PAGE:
Entombed – “To Ride, Shoot Straight And Speak The Truth”
Taken from the album: DCLXVI: To Ride Shoot Straight And Speak The Truth (1997)
You may have expected us to plump for something from Entombed’s death ’n’ roll benchmark Wolverine Blues (and perhaps we should have done!) but we wager that it’s the opening track from their fourth album that provides the heftiest dose of death ’n’ roll medication in Entombed’s entire back catalogue.
Simply put, “To Ride, Shoot Straight And Speak The Truth“, is a monster; it’s elephantine, it’s mammoth, it’s a steamroller slowly crushing your innards, it’s a Walrus using your nuts as a step-stool, it’s a….you get the picture.
Death ‘n’ roll incarnate.
Konkhra – “Misery”
Taken from the album: Weed Out The Weak (1997)
An American/Danish combo who, at the time of Weed Out The Weak, could boast of having Chris Kontos (Machine Head) on drums and the inimitable James Murphy (he of every half decent death/thrash band in existence) on guitar, Konkhra were going places in ’97 and “Misery” perfectly encapsulates why they were so revered.
Even if it does ironically sound like the death ‘n’ roll version of Machine Head’s “Davidian” (seriously, check out the intro up to 45 secs and tell us that’s not the main riff from the MH classic!), the pure power contained on “Misery” remains palpable and stands as testament to this death ‘n’ roll supergroup’s supreme talents!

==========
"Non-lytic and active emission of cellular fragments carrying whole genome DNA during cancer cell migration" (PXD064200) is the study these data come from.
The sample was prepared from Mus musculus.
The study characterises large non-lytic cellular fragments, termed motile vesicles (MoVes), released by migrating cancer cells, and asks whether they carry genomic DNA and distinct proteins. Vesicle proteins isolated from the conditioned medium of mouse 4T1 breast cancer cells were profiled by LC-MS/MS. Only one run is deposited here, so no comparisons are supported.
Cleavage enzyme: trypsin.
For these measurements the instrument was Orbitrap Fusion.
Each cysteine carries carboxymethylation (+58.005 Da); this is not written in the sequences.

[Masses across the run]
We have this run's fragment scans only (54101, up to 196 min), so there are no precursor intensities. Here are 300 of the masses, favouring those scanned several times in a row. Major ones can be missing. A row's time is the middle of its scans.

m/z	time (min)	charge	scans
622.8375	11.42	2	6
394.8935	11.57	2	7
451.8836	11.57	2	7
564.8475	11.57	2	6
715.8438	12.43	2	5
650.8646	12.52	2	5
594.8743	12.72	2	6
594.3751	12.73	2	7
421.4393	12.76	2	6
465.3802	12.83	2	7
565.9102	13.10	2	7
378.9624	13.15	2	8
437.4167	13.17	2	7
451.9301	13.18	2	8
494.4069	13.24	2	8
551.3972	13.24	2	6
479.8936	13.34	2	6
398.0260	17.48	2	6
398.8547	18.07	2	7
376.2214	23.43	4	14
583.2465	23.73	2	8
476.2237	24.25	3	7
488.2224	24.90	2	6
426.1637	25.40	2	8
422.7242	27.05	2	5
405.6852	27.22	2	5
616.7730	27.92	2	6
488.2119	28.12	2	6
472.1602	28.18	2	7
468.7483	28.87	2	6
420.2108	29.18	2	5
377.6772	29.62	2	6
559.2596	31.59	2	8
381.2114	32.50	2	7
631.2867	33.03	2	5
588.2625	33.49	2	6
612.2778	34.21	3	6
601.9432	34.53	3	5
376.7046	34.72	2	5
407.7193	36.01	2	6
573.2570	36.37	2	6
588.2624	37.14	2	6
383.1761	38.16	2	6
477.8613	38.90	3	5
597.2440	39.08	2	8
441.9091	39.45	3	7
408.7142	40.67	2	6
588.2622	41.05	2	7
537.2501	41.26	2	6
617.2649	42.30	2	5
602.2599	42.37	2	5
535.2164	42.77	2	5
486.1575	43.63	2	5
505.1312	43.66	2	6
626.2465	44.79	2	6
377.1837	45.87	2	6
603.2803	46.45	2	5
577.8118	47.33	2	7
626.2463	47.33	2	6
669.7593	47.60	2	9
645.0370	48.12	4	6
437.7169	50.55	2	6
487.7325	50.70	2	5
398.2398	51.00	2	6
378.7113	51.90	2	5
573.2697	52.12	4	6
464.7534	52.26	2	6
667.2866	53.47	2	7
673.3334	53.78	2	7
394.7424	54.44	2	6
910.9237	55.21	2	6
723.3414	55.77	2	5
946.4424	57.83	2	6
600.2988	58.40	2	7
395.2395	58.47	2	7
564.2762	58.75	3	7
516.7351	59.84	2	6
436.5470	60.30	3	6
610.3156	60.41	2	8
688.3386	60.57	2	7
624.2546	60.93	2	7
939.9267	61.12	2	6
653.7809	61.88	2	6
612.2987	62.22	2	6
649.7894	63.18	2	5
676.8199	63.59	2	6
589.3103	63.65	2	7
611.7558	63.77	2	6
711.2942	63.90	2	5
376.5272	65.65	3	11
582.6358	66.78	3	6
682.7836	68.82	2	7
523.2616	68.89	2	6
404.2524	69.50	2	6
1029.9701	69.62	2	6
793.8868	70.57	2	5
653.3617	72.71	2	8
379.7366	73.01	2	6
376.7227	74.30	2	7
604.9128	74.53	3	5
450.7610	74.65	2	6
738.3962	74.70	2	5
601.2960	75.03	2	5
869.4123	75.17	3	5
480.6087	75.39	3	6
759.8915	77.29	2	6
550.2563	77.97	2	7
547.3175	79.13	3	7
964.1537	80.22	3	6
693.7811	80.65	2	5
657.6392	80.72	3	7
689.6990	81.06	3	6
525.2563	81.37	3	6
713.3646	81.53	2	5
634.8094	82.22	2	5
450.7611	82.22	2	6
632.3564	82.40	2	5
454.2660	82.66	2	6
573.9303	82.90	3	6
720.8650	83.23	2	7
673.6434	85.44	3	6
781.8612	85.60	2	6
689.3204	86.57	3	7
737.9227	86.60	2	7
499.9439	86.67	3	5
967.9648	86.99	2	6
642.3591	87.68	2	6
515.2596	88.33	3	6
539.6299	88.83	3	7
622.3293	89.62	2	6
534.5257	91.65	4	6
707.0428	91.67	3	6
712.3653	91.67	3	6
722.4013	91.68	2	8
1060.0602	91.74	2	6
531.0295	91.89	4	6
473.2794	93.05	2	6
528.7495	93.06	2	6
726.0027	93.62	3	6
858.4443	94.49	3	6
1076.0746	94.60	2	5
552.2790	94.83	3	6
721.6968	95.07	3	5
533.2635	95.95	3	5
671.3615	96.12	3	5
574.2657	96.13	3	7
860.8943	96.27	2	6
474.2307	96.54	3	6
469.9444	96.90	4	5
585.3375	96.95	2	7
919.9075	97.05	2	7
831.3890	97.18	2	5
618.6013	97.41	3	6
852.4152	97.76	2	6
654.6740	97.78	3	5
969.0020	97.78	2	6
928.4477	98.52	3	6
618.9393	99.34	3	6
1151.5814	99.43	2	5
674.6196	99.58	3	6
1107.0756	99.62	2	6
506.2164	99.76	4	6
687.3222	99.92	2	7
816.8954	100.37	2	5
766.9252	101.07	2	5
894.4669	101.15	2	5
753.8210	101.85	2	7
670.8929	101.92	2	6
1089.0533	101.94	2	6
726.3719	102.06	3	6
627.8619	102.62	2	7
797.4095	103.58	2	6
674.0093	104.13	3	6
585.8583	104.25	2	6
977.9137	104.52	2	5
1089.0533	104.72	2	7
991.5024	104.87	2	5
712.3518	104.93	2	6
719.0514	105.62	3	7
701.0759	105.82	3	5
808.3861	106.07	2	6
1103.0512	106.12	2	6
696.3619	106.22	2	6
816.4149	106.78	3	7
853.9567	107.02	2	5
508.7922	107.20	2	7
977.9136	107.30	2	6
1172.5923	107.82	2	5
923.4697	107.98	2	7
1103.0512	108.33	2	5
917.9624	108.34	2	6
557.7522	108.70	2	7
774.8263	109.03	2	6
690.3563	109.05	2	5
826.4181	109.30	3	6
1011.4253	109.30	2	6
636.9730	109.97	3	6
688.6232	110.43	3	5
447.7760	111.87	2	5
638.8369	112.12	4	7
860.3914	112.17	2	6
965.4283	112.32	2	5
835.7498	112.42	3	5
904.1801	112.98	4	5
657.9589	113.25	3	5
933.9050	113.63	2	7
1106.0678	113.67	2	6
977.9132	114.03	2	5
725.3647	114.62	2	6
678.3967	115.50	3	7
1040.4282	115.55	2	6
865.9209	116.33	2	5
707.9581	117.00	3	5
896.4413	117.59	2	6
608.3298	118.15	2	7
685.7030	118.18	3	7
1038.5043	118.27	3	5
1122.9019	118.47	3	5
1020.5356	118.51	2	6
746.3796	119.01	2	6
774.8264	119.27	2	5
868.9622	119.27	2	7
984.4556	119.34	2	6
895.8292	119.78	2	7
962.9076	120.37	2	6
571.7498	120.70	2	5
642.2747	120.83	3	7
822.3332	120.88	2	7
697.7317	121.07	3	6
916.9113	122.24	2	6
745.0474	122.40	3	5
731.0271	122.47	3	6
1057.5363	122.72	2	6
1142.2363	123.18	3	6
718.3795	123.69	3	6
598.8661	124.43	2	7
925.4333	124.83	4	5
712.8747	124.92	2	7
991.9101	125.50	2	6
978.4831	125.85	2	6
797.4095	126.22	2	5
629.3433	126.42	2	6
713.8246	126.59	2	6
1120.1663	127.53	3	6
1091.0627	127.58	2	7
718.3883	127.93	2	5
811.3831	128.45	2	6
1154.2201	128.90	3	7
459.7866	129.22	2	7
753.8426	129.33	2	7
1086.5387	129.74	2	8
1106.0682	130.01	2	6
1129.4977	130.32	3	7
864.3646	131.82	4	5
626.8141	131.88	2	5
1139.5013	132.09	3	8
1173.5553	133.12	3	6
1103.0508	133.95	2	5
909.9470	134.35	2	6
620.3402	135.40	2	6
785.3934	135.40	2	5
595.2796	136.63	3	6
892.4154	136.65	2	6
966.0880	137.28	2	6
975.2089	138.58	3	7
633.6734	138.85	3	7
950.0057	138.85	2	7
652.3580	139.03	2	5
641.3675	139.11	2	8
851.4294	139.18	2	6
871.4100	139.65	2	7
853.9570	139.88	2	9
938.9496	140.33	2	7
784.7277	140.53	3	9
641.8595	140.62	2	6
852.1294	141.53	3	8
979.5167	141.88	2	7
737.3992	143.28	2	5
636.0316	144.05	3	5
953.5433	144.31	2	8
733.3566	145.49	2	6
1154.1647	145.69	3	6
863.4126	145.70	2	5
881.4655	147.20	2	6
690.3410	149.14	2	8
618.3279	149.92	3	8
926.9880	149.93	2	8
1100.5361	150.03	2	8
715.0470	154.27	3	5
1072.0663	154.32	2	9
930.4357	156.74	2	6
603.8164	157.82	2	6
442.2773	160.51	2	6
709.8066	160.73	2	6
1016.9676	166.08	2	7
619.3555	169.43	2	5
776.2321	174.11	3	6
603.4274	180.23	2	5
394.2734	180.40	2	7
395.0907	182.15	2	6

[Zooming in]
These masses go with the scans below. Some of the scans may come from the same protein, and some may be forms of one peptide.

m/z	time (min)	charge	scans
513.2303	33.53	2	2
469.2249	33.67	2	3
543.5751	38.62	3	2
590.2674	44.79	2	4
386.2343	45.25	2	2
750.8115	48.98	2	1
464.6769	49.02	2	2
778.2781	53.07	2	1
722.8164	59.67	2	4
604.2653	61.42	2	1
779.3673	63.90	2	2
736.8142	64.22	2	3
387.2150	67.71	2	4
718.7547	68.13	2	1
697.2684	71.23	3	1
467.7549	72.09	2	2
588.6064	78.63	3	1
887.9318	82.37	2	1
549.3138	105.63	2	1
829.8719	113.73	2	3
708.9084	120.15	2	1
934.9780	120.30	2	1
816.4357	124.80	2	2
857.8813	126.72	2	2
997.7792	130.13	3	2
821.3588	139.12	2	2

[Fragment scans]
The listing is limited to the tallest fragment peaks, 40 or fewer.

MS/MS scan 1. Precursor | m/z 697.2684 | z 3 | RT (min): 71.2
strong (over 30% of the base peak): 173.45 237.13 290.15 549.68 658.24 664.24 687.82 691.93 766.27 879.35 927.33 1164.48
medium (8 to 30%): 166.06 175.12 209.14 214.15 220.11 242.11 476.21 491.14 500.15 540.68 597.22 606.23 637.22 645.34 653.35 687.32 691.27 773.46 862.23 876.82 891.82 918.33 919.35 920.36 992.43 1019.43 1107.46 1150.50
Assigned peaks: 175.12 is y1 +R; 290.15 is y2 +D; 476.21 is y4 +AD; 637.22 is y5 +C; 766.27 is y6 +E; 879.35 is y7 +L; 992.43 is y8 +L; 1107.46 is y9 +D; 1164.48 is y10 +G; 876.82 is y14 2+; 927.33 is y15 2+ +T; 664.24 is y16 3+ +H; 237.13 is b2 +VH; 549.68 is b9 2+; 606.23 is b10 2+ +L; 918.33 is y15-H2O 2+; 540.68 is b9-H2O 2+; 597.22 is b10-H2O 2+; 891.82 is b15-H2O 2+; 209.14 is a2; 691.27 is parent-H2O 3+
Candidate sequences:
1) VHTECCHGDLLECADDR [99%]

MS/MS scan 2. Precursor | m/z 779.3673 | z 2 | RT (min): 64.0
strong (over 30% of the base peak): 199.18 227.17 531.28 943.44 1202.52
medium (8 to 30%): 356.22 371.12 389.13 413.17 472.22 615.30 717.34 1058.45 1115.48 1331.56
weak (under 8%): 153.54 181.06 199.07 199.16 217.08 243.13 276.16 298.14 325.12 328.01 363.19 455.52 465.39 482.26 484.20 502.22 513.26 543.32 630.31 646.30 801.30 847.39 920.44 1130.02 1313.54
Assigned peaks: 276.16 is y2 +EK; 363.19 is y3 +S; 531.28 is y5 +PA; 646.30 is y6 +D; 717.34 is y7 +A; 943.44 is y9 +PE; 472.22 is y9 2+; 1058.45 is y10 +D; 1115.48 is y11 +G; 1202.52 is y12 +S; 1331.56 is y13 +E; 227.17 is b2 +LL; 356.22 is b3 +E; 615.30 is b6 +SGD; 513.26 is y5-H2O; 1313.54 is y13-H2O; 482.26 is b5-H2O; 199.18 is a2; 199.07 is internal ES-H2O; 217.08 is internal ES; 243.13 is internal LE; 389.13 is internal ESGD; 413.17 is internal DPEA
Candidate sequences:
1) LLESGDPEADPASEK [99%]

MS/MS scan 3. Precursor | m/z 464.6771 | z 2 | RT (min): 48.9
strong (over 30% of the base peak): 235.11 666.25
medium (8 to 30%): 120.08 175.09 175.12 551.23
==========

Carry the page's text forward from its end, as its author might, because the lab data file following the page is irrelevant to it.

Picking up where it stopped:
The Crown – “Dead Man’s Song”
Taken from the album: The Deathrace King (2000)
“Dead Man’s Song” is a half death/thrash, half death ‘n’ roll rumble from an all-time classic album.
Channelling the melodic might of Maiden, the rabid thrash of late 80’s Kreator and Sodom and the all-conquering death metal their fellow countrymen pioneered, Sweden’s The Crown were at their peak on 2000’s The Deathrace King.
Despite these myriad of influences, at its core “Dead Man’s Song” is a reworking of rock’s glory years fed through a death/thrash mindset. The rhythms may be sped up but the melody remains, buried beneath coarse vocals but realised through contemptuously executed – yet still classic sounding – face melting solo’s; the face of rock ‘n’ roll acceptability distorted by death metal’s leering gaze.
Birds Of Prey – “To Kill A Co-Worker (You Ain’t My Fucking Boss, Man)”
Taken from the album: Weight Of The Wound (2006)
Featuring members of Alabama Thunderpussy, Human Remains, Baroness and Municipal Waste, Birds Of Prey’s “To Kill A Co-Worker” may begin like a blackened cajun(!) deathly thrashing with no hint of ‘roll’ but it soon settles into a dirty ass groove-fest that throws everything from sludge and crust punk into its fetid stew.
Like Entombed trawling knee deep through swampy terrain, Birds Of Prey beat the living shit out of you for the majority of the song, before riding one nasty ol’ boss hog solo home to the finishing line; a fitting end to a compositional clusterfuck!
Phazm – “Decay”
Taken from the album: Antebellum Death ‘N Roll (2006)
The clue’s in the album title. These French death ‘n’ rollers know their way around a warped fiendish groove and “Decay” reverberates with a catchy mid-tempo hammering that Phazm refuse to deviate from for the duration of the track.
The kind of single-minded bludgeoning that creeps under your skin, the simplicity of “Decay’s” main riff feels like doom ‘n’ death ‘n’ roll (yes, another variant!) and these dirty French rednecks certainly took a multifaceted approach to the sub-genre.
With a knowing wink to the sub-genre’s shortcomings, this curio retains its mesmerising appeal.